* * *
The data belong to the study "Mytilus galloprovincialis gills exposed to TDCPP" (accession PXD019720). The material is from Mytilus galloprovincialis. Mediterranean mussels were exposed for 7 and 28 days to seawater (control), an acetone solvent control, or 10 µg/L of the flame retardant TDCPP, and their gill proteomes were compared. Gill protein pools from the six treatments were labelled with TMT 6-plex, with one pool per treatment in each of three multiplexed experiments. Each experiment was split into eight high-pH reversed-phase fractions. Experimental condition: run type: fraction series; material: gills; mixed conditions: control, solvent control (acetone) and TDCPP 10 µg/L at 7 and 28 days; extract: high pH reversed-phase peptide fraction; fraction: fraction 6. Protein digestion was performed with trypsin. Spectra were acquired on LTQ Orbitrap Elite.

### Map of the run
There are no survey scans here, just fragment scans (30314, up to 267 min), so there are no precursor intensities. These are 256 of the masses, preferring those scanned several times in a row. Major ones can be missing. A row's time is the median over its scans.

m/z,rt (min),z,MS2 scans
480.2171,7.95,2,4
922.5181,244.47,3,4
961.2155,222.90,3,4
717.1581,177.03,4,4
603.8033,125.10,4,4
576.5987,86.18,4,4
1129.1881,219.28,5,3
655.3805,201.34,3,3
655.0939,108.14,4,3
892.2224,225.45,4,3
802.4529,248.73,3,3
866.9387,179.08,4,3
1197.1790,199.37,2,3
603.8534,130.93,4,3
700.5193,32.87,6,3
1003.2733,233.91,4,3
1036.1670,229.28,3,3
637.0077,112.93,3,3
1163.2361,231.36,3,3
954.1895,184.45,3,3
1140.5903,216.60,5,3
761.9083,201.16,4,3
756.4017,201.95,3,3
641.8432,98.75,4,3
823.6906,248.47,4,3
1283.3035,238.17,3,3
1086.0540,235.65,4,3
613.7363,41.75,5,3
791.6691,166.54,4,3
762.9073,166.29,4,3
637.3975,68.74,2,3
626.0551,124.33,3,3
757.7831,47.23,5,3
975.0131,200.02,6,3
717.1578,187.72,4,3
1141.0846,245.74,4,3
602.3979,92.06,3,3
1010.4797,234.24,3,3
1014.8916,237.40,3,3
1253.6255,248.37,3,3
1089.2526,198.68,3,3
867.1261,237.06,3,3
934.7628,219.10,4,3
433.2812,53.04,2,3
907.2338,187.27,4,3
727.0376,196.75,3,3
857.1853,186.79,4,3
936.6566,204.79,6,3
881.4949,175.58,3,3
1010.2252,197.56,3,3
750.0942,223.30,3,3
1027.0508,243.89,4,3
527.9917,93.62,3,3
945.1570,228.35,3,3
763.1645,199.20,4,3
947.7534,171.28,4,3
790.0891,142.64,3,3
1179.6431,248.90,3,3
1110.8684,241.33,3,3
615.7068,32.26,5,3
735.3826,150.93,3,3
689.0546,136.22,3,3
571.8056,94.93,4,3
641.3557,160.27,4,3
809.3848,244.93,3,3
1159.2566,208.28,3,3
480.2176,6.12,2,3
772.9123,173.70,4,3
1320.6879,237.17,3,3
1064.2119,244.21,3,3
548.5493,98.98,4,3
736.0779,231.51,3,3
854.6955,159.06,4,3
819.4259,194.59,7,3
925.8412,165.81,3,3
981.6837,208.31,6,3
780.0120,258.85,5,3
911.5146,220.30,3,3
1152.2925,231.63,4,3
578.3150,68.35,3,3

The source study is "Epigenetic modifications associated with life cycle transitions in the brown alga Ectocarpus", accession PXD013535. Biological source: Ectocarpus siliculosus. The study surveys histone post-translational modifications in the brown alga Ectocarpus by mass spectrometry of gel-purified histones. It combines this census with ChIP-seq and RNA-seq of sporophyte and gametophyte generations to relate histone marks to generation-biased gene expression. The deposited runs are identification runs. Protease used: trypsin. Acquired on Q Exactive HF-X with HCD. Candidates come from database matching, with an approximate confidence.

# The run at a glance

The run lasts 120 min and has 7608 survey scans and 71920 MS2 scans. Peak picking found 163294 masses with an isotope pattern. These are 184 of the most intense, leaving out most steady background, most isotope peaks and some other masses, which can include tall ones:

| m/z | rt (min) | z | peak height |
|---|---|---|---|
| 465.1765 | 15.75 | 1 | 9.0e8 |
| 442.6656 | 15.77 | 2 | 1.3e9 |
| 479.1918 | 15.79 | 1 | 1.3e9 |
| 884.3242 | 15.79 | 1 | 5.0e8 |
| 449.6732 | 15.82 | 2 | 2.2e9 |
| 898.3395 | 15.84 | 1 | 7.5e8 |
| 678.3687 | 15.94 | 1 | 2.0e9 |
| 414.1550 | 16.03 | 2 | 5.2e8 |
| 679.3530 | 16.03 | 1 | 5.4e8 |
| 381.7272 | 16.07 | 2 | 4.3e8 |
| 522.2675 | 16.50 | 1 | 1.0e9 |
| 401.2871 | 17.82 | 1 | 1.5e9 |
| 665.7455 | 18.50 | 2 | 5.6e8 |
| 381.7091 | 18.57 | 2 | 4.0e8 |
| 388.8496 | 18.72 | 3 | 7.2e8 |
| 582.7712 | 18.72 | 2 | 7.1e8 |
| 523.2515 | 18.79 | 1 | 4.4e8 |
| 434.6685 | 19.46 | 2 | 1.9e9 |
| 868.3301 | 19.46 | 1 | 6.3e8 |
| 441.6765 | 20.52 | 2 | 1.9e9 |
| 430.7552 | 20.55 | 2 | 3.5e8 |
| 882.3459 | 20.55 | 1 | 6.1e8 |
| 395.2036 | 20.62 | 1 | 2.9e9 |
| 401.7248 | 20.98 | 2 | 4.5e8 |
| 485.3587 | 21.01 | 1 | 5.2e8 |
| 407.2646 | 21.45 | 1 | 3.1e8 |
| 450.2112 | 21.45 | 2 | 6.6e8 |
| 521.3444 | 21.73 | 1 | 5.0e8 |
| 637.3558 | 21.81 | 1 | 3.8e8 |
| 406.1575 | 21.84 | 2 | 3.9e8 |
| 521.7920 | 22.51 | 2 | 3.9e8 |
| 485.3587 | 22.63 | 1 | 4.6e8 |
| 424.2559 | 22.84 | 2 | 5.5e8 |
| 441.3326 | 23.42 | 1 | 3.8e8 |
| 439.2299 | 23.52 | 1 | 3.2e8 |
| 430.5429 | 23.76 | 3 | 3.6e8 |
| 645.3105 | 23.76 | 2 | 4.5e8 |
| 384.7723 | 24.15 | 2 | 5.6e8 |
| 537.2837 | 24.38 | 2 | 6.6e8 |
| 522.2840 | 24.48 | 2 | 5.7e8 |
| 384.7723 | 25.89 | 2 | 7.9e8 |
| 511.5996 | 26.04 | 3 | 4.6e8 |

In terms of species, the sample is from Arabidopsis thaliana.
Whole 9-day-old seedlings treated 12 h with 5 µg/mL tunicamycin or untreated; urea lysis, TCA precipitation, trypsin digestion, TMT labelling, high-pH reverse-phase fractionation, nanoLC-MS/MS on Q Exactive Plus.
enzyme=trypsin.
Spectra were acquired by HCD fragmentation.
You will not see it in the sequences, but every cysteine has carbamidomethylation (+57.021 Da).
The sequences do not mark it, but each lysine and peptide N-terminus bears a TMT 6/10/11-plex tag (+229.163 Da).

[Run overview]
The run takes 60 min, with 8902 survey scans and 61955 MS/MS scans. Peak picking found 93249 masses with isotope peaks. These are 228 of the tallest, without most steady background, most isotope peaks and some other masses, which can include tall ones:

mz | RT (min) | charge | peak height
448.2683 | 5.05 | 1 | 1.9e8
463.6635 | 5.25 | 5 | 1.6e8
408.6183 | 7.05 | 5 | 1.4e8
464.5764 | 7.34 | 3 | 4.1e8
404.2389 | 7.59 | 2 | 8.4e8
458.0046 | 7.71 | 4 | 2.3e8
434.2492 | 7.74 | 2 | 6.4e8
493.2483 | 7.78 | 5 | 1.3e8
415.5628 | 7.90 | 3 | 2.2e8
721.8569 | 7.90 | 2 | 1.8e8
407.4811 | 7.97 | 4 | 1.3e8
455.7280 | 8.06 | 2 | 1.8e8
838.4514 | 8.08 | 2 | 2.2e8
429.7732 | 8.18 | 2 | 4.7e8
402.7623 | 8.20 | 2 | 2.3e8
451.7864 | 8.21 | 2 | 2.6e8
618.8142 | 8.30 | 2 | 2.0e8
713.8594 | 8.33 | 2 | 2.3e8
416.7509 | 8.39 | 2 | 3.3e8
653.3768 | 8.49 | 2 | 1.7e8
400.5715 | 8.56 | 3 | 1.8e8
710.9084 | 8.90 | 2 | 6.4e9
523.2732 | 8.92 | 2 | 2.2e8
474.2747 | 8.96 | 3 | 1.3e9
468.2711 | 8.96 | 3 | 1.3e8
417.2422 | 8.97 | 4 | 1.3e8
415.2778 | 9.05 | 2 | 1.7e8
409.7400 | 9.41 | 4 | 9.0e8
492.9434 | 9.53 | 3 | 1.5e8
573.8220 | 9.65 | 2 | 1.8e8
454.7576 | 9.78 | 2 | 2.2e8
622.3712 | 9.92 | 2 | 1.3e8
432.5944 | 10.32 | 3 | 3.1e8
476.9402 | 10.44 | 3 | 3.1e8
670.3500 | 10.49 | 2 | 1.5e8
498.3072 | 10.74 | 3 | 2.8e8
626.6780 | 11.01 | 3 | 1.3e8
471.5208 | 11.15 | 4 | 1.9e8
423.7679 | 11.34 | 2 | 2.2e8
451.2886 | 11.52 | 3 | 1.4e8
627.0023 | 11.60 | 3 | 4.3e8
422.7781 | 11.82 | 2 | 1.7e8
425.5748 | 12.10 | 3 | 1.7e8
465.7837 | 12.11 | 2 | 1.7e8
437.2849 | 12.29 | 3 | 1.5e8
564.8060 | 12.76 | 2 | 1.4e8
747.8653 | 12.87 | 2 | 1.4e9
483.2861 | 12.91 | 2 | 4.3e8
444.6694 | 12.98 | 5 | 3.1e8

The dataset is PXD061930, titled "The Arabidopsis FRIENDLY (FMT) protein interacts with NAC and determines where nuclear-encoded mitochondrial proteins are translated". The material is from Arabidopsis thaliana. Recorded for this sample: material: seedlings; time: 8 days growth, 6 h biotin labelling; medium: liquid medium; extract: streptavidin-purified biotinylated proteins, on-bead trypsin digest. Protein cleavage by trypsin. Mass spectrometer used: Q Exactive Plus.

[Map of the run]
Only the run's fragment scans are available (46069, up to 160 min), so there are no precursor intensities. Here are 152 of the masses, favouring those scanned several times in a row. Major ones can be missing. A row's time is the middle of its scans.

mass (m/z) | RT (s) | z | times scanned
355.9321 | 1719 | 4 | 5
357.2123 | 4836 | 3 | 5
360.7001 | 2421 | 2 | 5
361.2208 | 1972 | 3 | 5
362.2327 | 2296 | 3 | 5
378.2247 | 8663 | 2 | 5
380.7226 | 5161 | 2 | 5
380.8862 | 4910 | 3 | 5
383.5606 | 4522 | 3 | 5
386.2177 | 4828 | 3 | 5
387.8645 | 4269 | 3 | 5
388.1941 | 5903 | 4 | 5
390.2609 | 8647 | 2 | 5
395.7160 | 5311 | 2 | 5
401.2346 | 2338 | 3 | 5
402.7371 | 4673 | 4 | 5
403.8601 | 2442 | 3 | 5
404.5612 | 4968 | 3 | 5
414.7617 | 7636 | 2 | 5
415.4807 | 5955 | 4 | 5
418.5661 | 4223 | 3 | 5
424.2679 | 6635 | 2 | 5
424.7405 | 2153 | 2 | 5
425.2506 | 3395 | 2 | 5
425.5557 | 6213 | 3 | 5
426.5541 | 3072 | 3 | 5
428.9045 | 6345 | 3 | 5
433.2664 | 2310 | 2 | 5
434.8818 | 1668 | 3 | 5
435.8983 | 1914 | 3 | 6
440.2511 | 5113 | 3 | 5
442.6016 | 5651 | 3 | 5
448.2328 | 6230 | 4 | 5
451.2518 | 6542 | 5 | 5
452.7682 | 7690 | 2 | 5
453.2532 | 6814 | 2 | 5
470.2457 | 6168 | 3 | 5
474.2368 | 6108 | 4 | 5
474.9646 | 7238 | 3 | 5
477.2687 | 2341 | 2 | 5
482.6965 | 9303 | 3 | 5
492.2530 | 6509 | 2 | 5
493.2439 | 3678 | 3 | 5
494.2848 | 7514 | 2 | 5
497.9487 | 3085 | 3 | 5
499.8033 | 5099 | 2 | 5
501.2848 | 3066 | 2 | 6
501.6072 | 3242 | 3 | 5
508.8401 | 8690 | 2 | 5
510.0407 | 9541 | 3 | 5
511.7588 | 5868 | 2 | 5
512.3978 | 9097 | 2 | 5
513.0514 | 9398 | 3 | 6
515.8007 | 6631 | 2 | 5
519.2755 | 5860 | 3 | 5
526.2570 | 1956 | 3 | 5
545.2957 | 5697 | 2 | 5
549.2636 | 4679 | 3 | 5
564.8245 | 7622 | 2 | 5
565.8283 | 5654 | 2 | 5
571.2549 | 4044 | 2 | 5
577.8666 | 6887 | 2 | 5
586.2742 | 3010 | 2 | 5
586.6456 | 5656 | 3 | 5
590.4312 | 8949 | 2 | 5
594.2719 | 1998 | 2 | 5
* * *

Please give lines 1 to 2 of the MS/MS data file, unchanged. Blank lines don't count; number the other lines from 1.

The data belong to the study "Mytilus galloprovincialis gills exposed to TDCPP" (accession PXD019720). The material is from Mytilus galloprovincialis. Mediterranean mussels were exposed for 7 and 28 days to seawater (control), an acetone solvent control, or 10 µg/L of the flame retardant TDCPP, and their gill proteomes were compared. Gill protein pools from the six treatments were labelled with TMT 6-plex, with one pool per treatment in each of three multiplexed experiments. Each experiment was split into eight high-pH reversed-phase fractions. Experimental condition: run type: fraction series; material: gills; mixed conditions: control, solvent control (acetone) and TDCPP 10 µg/L at 7 and 28 days; extract: high pH reversed-phase peptide fraction; fraction: fraction 6. Protein digestion was performed with trypsin. Spectra were acquired on LTQ Orbitrap Elite.

### Map of the run